“It wasn’t courage,” Laurence said, sitting up to accept the knife from him.
“Whichever the case, you saved
life.” The man produced a flask from a pocket in his travelling cloak and offered it to Laurence; it contained cool water, more reviving to Laurence’s parched mouth than any spirits. “Are you bound for Cadiz, as I am?” Laurence nodded, drinking. “In return for what you have done, you must come to my house there, as my guest. I insist!”
Laurence hesitated. He would have preferred to refuse, but more thieves might be lurking about, and he did not want to leave the fellow unprotected. “Very well,” he said, as he rose, wiping his hands on his already stained breeches.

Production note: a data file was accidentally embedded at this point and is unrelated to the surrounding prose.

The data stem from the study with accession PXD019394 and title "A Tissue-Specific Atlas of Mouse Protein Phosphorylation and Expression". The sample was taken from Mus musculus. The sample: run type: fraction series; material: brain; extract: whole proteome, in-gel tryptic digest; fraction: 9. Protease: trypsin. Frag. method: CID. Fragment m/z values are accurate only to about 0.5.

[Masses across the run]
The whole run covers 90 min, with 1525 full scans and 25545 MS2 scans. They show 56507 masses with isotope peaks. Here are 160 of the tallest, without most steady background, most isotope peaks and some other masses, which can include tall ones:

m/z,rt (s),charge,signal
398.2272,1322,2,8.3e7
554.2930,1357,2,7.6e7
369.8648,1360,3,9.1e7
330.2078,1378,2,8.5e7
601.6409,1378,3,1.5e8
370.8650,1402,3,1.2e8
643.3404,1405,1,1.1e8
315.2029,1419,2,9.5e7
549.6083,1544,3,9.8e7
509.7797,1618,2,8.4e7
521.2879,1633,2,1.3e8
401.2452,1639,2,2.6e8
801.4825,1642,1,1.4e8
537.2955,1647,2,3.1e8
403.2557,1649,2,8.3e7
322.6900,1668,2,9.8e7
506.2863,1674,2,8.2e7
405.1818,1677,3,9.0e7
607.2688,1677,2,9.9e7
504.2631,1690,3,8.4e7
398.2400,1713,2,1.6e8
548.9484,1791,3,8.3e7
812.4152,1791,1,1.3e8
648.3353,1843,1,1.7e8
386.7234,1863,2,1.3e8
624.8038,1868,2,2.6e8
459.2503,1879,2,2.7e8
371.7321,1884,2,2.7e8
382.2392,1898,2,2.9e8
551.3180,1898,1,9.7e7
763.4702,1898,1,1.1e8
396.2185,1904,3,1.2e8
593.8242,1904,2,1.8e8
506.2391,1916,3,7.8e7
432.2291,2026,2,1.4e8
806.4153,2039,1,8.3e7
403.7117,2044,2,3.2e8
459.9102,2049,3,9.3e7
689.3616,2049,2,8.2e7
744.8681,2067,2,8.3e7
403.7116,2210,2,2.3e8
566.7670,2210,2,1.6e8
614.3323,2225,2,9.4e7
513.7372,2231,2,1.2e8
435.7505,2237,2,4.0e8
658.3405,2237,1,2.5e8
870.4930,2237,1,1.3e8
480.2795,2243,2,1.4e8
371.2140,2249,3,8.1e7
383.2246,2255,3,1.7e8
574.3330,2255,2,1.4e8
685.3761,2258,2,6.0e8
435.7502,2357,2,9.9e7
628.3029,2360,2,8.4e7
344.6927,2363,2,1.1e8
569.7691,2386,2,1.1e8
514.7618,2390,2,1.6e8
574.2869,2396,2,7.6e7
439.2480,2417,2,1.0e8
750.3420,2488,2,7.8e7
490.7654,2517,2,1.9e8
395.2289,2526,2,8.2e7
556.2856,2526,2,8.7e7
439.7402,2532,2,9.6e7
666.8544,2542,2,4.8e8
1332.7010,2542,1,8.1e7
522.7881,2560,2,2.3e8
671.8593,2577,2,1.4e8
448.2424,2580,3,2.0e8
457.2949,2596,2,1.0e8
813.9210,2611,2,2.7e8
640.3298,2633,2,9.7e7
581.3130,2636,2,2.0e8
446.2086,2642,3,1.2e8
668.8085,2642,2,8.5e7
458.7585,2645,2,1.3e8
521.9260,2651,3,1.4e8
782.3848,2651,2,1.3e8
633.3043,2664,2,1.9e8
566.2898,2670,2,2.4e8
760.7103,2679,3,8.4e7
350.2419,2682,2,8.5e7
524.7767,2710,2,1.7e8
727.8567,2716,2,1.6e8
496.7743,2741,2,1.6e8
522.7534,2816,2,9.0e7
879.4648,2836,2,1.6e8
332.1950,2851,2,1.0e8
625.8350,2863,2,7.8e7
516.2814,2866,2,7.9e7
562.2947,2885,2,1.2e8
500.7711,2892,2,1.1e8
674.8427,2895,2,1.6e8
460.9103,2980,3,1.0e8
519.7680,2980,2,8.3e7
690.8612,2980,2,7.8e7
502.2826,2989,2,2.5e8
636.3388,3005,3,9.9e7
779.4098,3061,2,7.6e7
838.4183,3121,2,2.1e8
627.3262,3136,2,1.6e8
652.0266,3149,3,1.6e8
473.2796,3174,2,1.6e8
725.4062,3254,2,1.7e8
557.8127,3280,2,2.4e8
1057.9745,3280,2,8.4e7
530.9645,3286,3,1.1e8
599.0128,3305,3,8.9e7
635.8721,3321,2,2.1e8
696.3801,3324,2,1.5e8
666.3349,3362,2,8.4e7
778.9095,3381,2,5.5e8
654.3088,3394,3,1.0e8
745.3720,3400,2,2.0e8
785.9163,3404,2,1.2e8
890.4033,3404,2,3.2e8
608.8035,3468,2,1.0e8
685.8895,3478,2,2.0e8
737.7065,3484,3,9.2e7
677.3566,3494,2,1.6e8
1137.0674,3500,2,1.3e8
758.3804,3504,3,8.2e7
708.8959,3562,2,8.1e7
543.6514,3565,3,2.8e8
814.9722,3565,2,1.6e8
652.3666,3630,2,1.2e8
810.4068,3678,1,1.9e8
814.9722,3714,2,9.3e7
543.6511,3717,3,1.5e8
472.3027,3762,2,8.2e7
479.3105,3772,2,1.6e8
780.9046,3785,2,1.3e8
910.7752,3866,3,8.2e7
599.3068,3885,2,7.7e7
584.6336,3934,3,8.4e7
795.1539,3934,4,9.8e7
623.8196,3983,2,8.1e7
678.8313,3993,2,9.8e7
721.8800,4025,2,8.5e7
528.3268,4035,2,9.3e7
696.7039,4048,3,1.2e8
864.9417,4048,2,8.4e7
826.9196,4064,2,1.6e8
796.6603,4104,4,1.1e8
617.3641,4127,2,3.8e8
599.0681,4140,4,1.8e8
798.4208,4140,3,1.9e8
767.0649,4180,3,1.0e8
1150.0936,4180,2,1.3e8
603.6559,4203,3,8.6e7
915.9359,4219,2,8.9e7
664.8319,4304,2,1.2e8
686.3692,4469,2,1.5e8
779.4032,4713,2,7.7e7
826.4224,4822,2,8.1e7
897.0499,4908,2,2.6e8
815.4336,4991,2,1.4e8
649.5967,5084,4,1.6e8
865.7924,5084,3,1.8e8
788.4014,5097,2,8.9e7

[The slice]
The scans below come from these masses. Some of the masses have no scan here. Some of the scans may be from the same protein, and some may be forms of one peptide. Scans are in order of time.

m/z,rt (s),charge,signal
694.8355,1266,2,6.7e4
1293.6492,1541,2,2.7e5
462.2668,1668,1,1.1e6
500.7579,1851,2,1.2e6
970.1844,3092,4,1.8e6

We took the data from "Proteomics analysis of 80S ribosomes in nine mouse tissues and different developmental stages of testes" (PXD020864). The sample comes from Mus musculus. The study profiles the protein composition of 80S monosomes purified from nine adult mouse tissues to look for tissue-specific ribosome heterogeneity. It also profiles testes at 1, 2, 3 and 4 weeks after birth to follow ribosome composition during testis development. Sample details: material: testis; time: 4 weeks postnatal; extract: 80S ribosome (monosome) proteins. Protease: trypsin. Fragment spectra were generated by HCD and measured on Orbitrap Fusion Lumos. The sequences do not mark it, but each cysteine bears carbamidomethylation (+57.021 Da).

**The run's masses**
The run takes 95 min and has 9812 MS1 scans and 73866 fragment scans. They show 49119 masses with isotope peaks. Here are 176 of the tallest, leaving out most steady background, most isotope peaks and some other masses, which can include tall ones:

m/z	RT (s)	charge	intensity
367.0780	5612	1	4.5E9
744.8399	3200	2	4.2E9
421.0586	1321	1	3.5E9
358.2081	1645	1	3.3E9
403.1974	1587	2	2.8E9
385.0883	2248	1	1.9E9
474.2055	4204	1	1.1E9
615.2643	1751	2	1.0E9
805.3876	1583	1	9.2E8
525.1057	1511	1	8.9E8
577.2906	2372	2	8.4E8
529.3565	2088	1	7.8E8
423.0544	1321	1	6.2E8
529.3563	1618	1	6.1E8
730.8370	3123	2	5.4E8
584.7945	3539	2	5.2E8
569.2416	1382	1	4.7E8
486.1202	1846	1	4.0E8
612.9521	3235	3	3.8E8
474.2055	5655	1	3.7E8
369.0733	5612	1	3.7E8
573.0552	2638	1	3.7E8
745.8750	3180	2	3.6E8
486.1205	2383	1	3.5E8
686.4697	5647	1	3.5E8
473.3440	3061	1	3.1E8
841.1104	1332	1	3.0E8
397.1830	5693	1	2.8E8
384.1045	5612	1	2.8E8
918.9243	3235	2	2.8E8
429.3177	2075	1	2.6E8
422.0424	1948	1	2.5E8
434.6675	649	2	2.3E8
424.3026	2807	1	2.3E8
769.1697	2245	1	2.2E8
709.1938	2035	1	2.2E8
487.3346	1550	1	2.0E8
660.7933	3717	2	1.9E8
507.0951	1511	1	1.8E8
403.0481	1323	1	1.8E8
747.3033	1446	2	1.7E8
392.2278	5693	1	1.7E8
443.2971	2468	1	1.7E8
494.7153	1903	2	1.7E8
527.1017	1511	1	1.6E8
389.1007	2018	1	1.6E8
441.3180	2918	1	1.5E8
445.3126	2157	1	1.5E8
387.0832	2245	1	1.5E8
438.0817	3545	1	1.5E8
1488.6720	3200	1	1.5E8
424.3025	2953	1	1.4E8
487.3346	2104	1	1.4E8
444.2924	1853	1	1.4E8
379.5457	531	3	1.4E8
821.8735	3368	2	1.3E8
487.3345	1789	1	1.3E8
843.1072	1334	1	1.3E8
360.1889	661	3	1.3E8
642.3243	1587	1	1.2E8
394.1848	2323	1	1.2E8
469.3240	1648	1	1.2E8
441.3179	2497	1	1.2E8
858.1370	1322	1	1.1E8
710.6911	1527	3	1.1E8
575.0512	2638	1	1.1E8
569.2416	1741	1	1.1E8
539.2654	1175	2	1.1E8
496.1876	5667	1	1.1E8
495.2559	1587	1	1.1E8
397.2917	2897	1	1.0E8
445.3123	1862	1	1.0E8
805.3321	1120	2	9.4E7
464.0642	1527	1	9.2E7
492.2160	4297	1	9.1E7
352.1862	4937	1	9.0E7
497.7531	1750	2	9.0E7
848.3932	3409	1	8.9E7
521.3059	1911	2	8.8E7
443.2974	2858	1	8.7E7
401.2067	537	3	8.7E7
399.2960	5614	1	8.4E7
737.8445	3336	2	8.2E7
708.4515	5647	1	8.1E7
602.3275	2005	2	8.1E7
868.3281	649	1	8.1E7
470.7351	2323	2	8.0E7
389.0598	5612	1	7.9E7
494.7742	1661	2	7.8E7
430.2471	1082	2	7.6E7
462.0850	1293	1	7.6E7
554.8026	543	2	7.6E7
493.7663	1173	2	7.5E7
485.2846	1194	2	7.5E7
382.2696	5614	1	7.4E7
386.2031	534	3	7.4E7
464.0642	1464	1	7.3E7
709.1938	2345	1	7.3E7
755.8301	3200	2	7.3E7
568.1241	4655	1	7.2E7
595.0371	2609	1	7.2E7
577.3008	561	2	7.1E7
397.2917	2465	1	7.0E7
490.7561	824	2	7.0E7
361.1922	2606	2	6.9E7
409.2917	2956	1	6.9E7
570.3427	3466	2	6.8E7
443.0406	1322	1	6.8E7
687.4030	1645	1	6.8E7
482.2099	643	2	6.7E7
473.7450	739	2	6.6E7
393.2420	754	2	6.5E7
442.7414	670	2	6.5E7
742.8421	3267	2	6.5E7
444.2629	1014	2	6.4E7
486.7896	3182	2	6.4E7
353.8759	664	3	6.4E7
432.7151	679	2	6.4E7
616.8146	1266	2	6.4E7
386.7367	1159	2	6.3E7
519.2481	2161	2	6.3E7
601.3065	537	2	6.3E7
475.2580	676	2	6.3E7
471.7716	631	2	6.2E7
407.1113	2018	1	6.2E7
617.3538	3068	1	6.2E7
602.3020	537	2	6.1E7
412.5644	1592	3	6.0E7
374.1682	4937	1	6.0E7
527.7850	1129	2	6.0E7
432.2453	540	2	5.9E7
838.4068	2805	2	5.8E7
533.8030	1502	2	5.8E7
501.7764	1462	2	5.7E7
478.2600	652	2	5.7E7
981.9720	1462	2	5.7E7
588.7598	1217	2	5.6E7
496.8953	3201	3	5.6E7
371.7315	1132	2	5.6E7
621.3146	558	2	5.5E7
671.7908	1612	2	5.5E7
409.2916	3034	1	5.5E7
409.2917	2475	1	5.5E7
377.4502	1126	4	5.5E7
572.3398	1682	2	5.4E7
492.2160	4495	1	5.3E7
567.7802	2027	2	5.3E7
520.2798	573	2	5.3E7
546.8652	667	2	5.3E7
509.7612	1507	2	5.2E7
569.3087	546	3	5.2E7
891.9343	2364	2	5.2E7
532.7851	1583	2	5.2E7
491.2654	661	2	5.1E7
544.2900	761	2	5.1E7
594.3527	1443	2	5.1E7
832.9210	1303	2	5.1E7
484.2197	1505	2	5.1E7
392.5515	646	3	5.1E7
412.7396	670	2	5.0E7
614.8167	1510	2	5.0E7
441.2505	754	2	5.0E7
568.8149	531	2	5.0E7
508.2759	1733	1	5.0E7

“God is great,” the man exclaimed, patting him on the shoulder. “God is great.”
As they proceeded together on foot, walking their beasts, the man explained that he was a merchant returning from Tarifa. “I had to collect a bolt of silk, and while I was waiting to receive it, my two servants fell ill. They could not escort me back, but I was in a hurry to get home, so I set out alone. What a fool – and I could have been a dead fool had you not chanced by and rescued me. My name is José Moreno, sir. What is yours, and where are you from?” When Laurence told him, he seemed bemused. “An Englishman, are you? You don’t look like a foreigner – and you speak with no accent. Indeed, at first I confess I thought the same as the thief – that you were another brigand,” he remarked, surveying Laurence’s garments. “Yet with this handsome black stallion – not to mention your gold, and your expensive arms – you are more of a target for robbery than I.”